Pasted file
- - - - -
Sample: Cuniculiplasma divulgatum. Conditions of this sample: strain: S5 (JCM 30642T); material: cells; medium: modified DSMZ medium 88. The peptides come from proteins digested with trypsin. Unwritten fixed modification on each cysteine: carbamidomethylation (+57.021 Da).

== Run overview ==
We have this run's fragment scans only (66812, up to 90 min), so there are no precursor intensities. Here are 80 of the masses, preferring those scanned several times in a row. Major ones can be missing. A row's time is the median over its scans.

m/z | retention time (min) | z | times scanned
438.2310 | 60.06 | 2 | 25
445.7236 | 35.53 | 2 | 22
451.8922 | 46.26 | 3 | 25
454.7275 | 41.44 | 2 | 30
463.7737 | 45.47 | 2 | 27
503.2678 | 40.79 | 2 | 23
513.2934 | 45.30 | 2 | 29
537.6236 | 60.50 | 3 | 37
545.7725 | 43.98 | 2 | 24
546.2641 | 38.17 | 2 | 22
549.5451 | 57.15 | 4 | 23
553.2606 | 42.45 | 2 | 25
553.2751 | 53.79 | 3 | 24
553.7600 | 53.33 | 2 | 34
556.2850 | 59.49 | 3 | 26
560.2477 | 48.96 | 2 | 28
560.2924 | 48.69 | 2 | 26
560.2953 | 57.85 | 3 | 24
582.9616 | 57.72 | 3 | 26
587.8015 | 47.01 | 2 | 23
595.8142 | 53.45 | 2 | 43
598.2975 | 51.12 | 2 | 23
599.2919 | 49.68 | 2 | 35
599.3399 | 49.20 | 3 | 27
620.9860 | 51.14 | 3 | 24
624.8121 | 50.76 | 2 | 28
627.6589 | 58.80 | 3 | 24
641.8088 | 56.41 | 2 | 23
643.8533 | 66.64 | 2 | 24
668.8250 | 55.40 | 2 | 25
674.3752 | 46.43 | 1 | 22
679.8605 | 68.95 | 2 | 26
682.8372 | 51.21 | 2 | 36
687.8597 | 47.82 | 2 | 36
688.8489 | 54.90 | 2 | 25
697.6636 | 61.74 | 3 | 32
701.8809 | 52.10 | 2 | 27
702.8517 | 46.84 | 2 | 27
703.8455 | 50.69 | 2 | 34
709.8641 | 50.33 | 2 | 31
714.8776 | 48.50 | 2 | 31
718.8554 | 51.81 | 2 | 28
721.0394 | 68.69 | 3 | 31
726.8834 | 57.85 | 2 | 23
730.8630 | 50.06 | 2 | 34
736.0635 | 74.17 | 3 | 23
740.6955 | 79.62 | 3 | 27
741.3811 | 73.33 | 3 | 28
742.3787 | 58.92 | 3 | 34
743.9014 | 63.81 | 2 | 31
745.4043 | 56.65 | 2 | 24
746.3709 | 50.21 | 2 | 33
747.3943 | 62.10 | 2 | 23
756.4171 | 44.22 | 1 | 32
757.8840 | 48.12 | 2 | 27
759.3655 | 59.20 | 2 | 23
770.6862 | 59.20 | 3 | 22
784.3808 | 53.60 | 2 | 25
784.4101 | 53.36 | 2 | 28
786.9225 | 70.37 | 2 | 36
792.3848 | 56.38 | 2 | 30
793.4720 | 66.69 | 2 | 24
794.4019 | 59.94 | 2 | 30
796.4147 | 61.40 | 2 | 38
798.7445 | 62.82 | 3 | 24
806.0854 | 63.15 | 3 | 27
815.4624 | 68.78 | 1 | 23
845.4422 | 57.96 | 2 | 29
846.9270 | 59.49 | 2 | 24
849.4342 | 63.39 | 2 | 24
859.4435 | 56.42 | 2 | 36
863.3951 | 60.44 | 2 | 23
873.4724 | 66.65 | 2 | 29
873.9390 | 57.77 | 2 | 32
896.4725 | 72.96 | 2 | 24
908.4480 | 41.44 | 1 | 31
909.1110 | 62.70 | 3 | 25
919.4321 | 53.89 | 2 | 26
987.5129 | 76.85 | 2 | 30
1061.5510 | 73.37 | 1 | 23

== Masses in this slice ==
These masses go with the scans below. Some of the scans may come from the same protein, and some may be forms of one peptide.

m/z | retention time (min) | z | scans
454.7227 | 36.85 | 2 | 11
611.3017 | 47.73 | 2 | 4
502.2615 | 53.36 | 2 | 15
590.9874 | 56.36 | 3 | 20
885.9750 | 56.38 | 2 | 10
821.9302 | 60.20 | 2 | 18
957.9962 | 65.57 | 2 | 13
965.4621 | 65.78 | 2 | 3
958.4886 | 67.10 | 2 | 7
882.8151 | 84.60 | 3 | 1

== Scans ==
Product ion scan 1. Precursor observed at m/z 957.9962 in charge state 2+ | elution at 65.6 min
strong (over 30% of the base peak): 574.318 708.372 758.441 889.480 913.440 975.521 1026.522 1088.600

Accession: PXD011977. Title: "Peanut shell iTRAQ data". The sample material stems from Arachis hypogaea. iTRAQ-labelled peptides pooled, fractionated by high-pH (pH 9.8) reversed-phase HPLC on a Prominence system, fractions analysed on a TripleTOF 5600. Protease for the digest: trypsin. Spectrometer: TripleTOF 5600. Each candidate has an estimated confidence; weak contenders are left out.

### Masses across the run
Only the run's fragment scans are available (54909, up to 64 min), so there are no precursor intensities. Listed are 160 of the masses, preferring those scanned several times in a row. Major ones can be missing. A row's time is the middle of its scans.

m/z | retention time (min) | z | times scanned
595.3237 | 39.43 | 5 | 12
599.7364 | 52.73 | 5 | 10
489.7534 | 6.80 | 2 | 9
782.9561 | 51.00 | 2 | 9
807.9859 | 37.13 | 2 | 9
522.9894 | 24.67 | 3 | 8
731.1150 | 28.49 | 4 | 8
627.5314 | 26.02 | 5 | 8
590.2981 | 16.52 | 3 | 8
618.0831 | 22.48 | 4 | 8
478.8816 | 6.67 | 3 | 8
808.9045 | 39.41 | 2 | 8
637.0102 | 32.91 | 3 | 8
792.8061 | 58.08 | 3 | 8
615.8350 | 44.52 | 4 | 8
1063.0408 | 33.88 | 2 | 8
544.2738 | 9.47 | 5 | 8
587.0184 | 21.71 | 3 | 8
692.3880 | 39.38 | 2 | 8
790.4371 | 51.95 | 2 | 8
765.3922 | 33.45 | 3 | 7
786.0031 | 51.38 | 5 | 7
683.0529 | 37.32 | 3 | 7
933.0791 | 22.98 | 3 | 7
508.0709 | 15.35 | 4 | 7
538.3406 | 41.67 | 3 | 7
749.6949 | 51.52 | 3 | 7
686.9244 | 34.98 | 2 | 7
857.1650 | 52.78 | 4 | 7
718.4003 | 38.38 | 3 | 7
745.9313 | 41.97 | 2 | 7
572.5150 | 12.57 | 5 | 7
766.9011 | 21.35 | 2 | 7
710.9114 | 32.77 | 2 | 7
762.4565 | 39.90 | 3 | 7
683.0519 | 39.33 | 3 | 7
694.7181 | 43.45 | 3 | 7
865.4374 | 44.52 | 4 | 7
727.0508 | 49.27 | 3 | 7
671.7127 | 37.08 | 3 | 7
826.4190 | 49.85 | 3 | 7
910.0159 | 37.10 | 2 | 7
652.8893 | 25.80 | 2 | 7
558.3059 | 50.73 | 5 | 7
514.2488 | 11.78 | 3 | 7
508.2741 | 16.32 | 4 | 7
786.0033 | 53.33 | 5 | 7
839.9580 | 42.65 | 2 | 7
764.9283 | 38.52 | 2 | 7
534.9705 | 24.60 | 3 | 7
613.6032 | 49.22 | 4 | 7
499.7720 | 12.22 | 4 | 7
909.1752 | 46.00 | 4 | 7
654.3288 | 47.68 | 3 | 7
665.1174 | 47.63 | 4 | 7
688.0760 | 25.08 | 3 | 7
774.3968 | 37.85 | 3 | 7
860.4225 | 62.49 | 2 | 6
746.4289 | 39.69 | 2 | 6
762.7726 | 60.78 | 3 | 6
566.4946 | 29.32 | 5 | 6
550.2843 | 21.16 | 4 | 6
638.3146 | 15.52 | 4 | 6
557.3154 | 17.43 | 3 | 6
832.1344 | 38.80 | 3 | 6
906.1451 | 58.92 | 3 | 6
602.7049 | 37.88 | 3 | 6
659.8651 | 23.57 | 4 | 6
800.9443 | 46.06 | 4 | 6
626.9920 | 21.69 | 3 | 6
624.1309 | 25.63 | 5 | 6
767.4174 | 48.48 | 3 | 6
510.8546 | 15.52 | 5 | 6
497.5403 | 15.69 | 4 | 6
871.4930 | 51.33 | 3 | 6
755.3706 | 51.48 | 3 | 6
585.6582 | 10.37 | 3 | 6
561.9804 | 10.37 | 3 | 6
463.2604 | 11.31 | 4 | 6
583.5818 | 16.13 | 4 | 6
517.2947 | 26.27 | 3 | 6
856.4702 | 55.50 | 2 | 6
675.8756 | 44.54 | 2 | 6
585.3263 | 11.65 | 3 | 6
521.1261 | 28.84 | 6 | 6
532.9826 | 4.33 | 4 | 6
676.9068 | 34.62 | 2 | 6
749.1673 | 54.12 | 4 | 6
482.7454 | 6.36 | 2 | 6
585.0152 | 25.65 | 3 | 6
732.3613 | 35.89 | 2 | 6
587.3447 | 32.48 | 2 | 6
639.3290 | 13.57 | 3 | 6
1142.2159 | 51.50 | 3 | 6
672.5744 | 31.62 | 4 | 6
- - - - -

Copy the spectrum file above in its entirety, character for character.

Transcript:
Sample: Cuniculiplasma divulgatum. Conditions of this sample: strain: S5 (JCM 30642T); material: cells; medium: modified DSMZ medium 88. The peptides come from proteins digested with trypsin. Unwritten fixed modification on each cysteine: carbamidomethylation (+57.021 Da).

== Run overview ==
We have this run's fragment scans only (66812, up to 90 min), so there are no precursor intensities. Here are 80 of the masses, preferring those scanned several times in a row. Major ones can be missing. A row's time is the median over its scans.

m/z | retention time (min) | z | times scanned
438.2310 | 60.06 | 2 | 25
445.7236 | 35.53 | 2 | 22
451.8922 | 46.26 | 3 | 25
454.7275 | 41.44 | 2 | 30
463.7737 | 45.47 | 2 | 27
503.2678 | 40.79 | 2 | 23
513.2934 | 45.30 | 2 | 29
537.6236 | 60.50 | 3 | 37
545.7725 | 43.98 | 2 | 24
546.2641 | 38.17 | 2 | 22
549.5451 | 57.15 | 4 | 23
553.2606 | 42.45 | 2 | 25
553.2751 | 53.79 | 3 | 24
553.7600 | 53.33 | 2 | 34
556.2850 | 59.49 | 3 | 26
560.2477 | 48.96 | 2 | 28
560.2924 | 48.69 | 2 | 26
560.2953 | 57.85 | 3 | 24
582.9616 | 57.72 | 3 | 26
587.8015 | 47.01 | 2 | 23
595.8142 | 53.45 | 2 | 43
598.2975 | 51.12 | 2 | 23
599.2919 | 49.68 | 2 | 35
599.3399 | 49.20 | 3 | 27
620.9860 | 51.14 | 3 | 24
624.8121 | 50.76 | 2 | 28
627.6589 | 58.80 | 3 | 24
641.8088 | 56.41 | 2 | 23
643.8533 | 66.64 | 2 | 24
668.8250 | 55.40 | 2 | 25
674.3752 | 46.43 | 1 | 22
679.8605 | 68.95 | 2 | 26
682.8372 | 51.21 | 2 | 36
687.8597 | 47.82 | 2 | 36
688.8489 | 54.90 | 2 | 25
697.6636 | 61.74 | 3 | 32
701.8809 | 52.10 | 2 | 27
702.8517 | 46.84 | 2 | 27
703.8455 | 50.69 | 2 | 34
709.8641 | 50.33 | 2 | 31
714.8776 | 48.50 | 2 | 31
718.8554 | 51.81 | 2 | 28
721.0394 | 68.69 | 3 | 31
726.8834 | 57.85 | 2 | 23
730.8630 | 50.06 | 2 | 34
736.0635 | 74.17 | 3 | 23
740.6955 | 79.62 | 3 | 27
741.3811 | 73.33 | 3 | 28
742.3787 | 58.92 | 3 | 34
743.9014 | 63.81 | 2 | 31
745.4043 | 56.65 | 2 | 24
746.3709 | 50.21 | 2 | 33
747.3943 | 62.10 | 2 | 23
756.4171 | 44.22 | 1 | 32
757.8840 | 48.12 | 2 | 27
759.3655 | 59.20 | 2 | 23
770.6862 | 59.20 | 3 | 22
784.3808 | 53.60 | 2 | 25
784.4101 | 53.36 | 2 | 28
786.9225 | 70.37 | 2 | 36
792.3848 | 56.38 | 2 | 30
793.4720 | 66.69 | 2 | 24
794.4019 | 59.94 | 2 | 30
796.4147 | 61.40 | 2 | 38
798.7445 | 62.82 | 3 | 24
806.0854 | 63.15 | 3 | 27
815.4624 | 68.78 | 1 | 23
845.4422 | 57.96 | 2 | 29
846.9270 | 59.49 | 2 | 24
849.4342 | 63.39 | 2 | 24
859.4435 | 56.42 | 2 | 36
863.3951 | 60.44 | 2 | 23
873.4724 | 66.65 | 2 | 29
873.9390 | 57.77 | 2 | 32
896.4725 | 72.96 | 2 | 24
908.4480 | 41.44 | 1 | 31
909.1110 | 62.70 | 3 | 25
919.4321 | 53.89 | 2 | 26
987.5129 | 76.85 | 2 | 30
1061.5510 | 73.37 | 1 | 23

== Masses in this slice ==
These masses go with the scans below. Some of the scans may come from the same protein, and some may be forms of one peptide.

m/z | retention time (min) | z | scans
454.7227 | 36.85 | 2 | 11
611.3017 | 47.73 | 2 | 4
502.2615 | 53.36 | 2 | 15
590.9874 | 56.36 | 3 | 20
885.9750 | 56.38 | 2 | 10
821.9302 | 60.20 | 2 | 18
957.9962 | 65.57 | 2 | 13
965.4621 | 65.78 | 2 | 3
958.4886 | 67.10 | 2 | 7
882.8151 | 84.60 | 3 | 1

== Scans ==
Product ion scan 1. Precursor observed at m/z 957.9962 in charge state 2+ | elution at 65.6 min
strong (over 30% of the base peak): 574.318 708.372 758.441 889.480 913.440 975.521 1026.522 1088.600

Accession: PXD011977. Title: "Peanut shell iTRAQ data". The sample material stems from Arachis hypogaea. iTRAQ-labelled peptides pooled, fractionated by high-pH (pH 9.8) reversed-phase HPLC on a Prominence system, fractions analysed on a TripleTOF 5600. Protease for the digest: trypsin. Spectrometer: TripleTOF 5600. Each candidate has an estimated confidence; weak contenders are left out.

### Masses across the run
Only the run's fragment scans are available (54909, up to 64 min), so there are no precursor intensities. Listed are 160 of the masses, preferring those scanned several times in a row. Major ones can be missing. A row's time is the middle of its scans.

m/z | retention time (min) | z | times scanned
595.3237 | 39.43 | 5 | 12
599.7364 | 52.73 | 5 | 10
489.7534 | 6.80 | 2 | 9
782.9561 | 51.00 | 2 | 9
807.9859 | 37.13 | 2 | 9
522.9894 | 24.67 | 3 | 8
731.1150 | 28.49 | 4 | 8
627.5314 | 26.02 | 5 | 8
590.2981 | 16.52 | 3 | 8
618.0831 | 22.48 | 4 | 8
478.8816 | 6.67 | 3 | 8
808.9045 | 39.41 | 2 | 8
637.0102 | 32.91 | 3 | 8
792.8061 | 58.08 | 3 | 8
615.8350 | 44.52 | 4 | 8
1063.0408 | 33.88 | 2 | 8
544.2738 | 9.47 | 5 | 8
587.0184 | 21.71 | 3 | 8
692.3880 | 39.38 | 2 | 8
790.4371 | 51.95 | 2 | 8
765.3922 | 33.45 | 3 | 7
786.0031 | 51.38 | 5 | 7
683.0529 | 37.32 | 3 | 7
933.0791 | 22.98 | 3 | 7
508.0709 | 15.35 | 4 | 7
538.3406 | 41.67 | 3 | 7
749.6949 | 51.52 | 3 | 7
686.9244 | 34.98 | 2 | 7
857.1650 | 52.78 | 4 | 7
718.4003 | 38.38 | 3 | 7
745.9313 | 41.97 | 2 | 7
572.5150 | 12.57 | 5 | 7
766.9011 | 21.35 | 2 | 7
710.9114 | 32.77 | 2 | 7
762.4565 | 39.90 | 3 | 7
683.0519 | 39.33 | 3 | 7
694.7181 | 43.45 | 3 | 7
865.4374 | 44.52 | 4 | 7
727.0508 | 49.27 | 3 | 7
671.7127 | 37.08 | 3 | 7
826.4190 | 49.85 | 3 | 7
910.0159 | 37.10 | 2 | 7
652.8893 | 25.80 | 2 | 7
558.3059 | 50.73 | 5 | 7
514.2488 | 11.78 | 3 | 7
508.2741 | 16.32 | 4 | 7
786.0033 | 53.33 | 5 | 7
839.9580 | 42.65 | 2 | 7
764.9283 | 38.52 | 2 | 7
534.9705 | 24.60 | 3 | 7
613.6032 | 49.22 | 4 | 7
499.7720 | 12.22 | 4 | 7
909.1752 | 46.00 | 4 | 7
654.3288 | 47.68 | 3 | 7
665.1174 | 47.63 | 4 | 7
688.0760 | 25.08 | 3 | 7
774.3968 | 37.85 | 3 | 7
860.4225 | 62.49 | 2 | 6
746.4289 | 39.69 | 2 | 6
762.7726 | 60.78 | 3 | 6
566.4946 | 29.32 | 5 | 6
550.2843 | 21.16 | 4 | 6
638.3146 | 15.52 | 4 | 6
557.3154 | 17.43 | 3 | 6
832.1344 | 38.80 | 3 | 6
906.1451 | 58.92 | 3 | 6
602.7049 | 37.88 | 3 | 6
659.8651 | 23.57 | 4 | 6
800.9443 | 46.06 | 4 | 6
626.9920 | 21.69 | 3 | 6
624.1309 | 25.63 | 5 | 6
767.4174 | 48.48 | 3 | 6
510.8546 | 15.52 | 5 | 6
497.5403 | 15.69 | 4 | 6
871.4930 | 51.33 | 3 | 6
755.3706 | 51.48 | 3 | 6
585.6582 | 10.37 | 3 | 6
561.9804 | 10.37 | 3 | 6
463.2604 | 11.31 | 4 | 6
583.5818 | 16.13 | 4 | 6
517.2947 | 26.27 | 3 | 6
856.4702 | 55.50 | 2 | 6
675.8756 | 44.54 | 2 | 6
585.3263 | 11.65 | 3 | 6
521.1261 | 28.84 | 6 | 6
532.9826 | 4.33 | 4 | 6
676.9068 | 34.62 | 2 | 6
749.1673 | 54.12 | 4 | 6
482.7454 | 6.36 | 2 | 6
585.0152 | 25.65 | 3 | 6
732.3613 | 35.89 | 2 | 6
587.3447 | 32.48 | 2 | 6
639.3290 | 13.57 | 3 | 6
1142.2159 | 51.50 | 3 | 6
672.5744 | 31.62 | 4 | 6